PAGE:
INDIANAPOLIS — Online purchases and banking have soared in recent years, and so have identity theft.

QuoteWizard’s analysis of Federal Trade Commission data show explosive growth in this form of cybercrime, and Indiana is among the states with the largest increases.

The study found that from 2019-2022, identity theft was double or higher in 10 states. Indiana was right behind with the 11th-highest increase at 94%.

Rob Bhatt, an analyst at QuoteWizard, said among the other Indiana findings was during the same period, “bank fraud was up 158% in Indiana, and then credit card fraud was up 122%.”

An immediate question is: why is this dramatic increase in identity theft is happening now?

Scott Shackelford, executive director of the Indiana University Center for Applied Cybersecurity Research, believes it’s linked to the spike in data breaches.

“If you look at just the data breeches reported to the Indiana Attorney General’s Office, more than a 100,000 Hoosiers’ personal information was compromised just last year,” said Shackelford.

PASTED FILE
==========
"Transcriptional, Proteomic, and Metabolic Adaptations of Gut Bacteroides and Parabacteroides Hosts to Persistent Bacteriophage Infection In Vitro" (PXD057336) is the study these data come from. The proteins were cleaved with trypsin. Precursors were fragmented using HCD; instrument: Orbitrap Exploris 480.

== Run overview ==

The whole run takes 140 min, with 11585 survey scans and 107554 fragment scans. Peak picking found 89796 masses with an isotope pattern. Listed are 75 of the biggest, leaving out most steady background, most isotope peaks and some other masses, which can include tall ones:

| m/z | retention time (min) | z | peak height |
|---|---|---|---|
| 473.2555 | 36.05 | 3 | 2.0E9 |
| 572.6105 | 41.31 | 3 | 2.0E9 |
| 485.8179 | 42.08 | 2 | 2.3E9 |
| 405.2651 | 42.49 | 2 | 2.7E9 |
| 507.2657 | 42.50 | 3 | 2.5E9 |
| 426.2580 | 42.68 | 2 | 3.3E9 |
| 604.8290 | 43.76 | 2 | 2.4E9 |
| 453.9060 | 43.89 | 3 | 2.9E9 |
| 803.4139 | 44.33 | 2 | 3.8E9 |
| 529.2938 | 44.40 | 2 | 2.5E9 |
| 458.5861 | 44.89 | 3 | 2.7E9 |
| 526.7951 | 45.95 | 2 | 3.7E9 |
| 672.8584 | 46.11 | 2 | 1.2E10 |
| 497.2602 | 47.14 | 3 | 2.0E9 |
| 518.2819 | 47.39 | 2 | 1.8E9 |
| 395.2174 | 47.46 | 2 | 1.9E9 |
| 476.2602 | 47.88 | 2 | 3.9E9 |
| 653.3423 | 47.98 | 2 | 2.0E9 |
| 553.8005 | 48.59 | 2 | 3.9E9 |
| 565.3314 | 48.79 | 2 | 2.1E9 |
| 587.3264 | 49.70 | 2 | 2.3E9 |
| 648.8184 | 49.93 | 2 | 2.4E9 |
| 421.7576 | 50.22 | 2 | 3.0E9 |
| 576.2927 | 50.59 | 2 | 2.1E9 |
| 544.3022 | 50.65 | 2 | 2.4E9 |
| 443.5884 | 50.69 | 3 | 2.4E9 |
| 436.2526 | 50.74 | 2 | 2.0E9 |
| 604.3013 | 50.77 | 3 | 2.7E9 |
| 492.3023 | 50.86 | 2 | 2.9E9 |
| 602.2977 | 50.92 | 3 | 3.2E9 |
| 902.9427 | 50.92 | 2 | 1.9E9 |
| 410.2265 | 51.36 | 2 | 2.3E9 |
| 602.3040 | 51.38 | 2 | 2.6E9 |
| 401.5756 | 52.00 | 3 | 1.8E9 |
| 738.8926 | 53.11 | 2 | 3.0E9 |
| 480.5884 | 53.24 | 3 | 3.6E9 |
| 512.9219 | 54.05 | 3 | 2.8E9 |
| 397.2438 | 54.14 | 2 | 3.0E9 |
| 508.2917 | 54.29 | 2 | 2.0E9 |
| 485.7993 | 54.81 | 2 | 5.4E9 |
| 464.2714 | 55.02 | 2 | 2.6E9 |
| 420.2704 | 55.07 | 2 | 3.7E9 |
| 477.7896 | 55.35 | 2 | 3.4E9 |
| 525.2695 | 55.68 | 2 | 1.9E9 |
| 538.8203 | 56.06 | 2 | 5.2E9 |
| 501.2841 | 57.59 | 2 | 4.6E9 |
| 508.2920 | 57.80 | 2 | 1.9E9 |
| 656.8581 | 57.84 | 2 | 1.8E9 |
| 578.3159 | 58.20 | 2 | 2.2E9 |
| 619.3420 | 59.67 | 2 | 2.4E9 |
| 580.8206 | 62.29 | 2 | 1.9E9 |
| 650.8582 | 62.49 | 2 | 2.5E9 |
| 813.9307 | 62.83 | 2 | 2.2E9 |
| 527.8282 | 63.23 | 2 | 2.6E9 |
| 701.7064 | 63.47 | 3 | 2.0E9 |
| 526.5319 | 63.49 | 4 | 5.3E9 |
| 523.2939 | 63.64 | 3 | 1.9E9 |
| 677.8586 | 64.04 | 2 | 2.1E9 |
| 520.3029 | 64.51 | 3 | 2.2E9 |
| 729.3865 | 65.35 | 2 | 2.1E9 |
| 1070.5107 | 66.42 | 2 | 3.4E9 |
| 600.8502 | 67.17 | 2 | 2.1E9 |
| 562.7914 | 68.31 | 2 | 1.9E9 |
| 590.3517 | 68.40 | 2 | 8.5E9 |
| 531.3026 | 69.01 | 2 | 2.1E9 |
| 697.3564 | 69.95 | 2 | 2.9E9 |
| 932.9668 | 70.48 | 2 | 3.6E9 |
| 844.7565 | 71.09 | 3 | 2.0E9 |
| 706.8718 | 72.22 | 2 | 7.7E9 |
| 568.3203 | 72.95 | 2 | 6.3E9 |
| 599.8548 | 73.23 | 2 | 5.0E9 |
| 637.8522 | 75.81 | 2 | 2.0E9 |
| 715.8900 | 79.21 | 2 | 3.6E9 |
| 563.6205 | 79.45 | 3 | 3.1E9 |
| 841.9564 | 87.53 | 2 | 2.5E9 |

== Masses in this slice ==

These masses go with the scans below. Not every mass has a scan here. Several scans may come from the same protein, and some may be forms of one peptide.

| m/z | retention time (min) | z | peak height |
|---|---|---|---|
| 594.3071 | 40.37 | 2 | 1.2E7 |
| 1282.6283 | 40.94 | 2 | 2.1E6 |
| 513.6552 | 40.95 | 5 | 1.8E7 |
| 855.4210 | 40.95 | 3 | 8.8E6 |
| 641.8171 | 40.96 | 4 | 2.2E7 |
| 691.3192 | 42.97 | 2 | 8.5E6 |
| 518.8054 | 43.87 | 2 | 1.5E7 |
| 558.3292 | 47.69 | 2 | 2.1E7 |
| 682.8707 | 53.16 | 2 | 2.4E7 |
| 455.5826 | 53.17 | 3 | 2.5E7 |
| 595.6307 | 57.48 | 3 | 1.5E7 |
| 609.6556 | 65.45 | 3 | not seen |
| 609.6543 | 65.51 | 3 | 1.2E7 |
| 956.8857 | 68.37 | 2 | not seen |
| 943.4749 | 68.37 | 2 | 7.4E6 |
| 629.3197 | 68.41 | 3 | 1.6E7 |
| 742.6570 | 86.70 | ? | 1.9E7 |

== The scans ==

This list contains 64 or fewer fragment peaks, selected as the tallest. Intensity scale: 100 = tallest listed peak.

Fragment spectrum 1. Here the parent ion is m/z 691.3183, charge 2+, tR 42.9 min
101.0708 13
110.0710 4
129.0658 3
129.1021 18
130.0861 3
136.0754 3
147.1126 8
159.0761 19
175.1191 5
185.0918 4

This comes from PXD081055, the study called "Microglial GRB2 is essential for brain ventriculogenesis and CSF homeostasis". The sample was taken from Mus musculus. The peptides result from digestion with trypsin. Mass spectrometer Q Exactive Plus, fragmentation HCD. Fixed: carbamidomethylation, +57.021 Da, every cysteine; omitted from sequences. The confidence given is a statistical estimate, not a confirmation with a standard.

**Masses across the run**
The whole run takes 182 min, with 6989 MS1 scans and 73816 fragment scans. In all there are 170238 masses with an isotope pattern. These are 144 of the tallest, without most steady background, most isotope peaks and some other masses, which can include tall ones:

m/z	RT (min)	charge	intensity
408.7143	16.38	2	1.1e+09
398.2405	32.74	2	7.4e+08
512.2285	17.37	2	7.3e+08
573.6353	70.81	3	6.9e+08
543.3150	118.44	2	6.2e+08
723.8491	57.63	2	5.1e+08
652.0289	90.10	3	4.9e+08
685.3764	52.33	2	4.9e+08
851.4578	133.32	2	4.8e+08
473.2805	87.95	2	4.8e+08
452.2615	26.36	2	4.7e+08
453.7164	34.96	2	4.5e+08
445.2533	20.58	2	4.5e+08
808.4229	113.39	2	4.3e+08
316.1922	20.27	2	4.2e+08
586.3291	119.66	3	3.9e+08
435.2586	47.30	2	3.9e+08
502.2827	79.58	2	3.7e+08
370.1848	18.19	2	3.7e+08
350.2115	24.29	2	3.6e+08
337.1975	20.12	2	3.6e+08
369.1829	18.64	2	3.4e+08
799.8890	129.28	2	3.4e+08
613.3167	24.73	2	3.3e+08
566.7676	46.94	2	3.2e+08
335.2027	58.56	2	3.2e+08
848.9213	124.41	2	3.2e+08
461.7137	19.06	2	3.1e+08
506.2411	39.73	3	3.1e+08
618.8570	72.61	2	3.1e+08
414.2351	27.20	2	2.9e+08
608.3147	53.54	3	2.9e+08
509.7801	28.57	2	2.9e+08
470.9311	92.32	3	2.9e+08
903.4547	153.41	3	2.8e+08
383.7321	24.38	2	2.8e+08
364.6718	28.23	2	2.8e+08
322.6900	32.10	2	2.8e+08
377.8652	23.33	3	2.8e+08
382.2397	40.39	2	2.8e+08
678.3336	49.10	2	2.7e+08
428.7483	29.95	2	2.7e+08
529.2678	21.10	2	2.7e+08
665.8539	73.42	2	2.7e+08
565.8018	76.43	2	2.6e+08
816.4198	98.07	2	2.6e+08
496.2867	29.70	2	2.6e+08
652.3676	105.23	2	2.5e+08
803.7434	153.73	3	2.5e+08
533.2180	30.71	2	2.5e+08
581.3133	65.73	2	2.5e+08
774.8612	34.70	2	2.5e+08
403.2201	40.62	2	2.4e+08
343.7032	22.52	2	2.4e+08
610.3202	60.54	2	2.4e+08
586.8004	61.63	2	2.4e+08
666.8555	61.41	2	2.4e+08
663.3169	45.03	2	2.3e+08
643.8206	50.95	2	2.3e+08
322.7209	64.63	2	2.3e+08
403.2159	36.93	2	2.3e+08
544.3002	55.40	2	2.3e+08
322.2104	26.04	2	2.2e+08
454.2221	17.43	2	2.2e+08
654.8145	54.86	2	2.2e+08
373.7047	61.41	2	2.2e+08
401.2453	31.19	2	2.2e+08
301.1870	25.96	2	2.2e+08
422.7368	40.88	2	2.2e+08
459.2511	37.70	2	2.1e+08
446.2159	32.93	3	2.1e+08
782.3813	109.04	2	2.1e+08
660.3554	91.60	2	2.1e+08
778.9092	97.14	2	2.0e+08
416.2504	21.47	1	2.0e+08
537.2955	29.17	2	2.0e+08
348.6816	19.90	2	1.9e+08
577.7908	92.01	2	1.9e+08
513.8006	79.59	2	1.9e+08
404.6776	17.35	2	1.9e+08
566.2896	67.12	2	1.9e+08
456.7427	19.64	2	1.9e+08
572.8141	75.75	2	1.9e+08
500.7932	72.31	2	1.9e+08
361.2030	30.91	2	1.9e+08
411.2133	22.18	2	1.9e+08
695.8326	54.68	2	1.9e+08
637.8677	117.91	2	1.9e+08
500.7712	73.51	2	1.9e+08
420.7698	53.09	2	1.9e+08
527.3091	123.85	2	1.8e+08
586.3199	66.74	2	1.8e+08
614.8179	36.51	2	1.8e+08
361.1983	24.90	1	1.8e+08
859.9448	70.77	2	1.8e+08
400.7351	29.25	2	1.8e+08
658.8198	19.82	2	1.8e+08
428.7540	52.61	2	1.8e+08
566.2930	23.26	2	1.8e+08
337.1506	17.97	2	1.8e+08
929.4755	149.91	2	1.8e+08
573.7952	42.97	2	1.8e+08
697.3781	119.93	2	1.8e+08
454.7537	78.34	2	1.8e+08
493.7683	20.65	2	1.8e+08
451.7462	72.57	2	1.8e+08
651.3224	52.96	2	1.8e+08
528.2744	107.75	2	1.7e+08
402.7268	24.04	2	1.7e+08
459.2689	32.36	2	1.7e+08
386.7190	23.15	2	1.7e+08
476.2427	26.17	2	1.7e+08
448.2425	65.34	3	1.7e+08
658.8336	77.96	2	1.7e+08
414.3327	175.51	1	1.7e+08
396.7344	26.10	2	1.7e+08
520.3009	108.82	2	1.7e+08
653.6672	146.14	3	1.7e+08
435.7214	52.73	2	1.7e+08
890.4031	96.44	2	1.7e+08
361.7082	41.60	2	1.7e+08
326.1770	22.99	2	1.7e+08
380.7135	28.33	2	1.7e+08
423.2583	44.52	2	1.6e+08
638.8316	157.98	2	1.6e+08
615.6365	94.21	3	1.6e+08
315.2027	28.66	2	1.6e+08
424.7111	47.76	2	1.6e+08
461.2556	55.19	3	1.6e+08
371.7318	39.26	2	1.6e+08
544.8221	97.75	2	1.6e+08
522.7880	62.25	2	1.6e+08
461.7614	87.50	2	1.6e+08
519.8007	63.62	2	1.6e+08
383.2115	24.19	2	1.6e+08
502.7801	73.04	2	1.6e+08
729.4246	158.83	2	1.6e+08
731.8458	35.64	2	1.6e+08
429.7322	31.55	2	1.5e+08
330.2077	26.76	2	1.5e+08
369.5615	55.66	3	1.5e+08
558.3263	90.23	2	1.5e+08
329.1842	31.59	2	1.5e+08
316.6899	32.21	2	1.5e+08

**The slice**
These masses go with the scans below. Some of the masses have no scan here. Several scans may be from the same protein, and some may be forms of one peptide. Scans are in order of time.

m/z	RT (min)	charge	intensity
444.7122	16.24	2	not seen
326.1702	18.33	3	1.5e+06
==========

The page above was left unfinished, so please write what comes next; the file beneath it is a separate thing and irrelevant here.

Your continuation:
Data from the Indiana Attorney General’s Office suggests the problem is not slowing down. In the first three months of this year, over 300 system breaches have been reported, potentially affecting tens of thousands of Indiana residents.

So, what do you do if you think your personal information has fallen into the wrong hands?

Shackelford recommends, “Change those passwords. You may want to think about using a password manager like Keychain on Apple products or something like LastPass or OnePass. That can help.”

There are also subscription credit monitoring services that warn consumers about unusual activities or attempts to open new credit accounts.

Another option is freezing your credit. This requires contacting the three credit rating services: Experian, Equifax and TransUnion. Once a person’s credit lines are frozen, access is blocked to anyone attempting to open new credit accounts. The catch is if the consumer wants to establish a new credit line, they’d have to unfreeze the accounts first.

Identity theft insurance is also available. Monthly costs typically range from $10-$25 a month.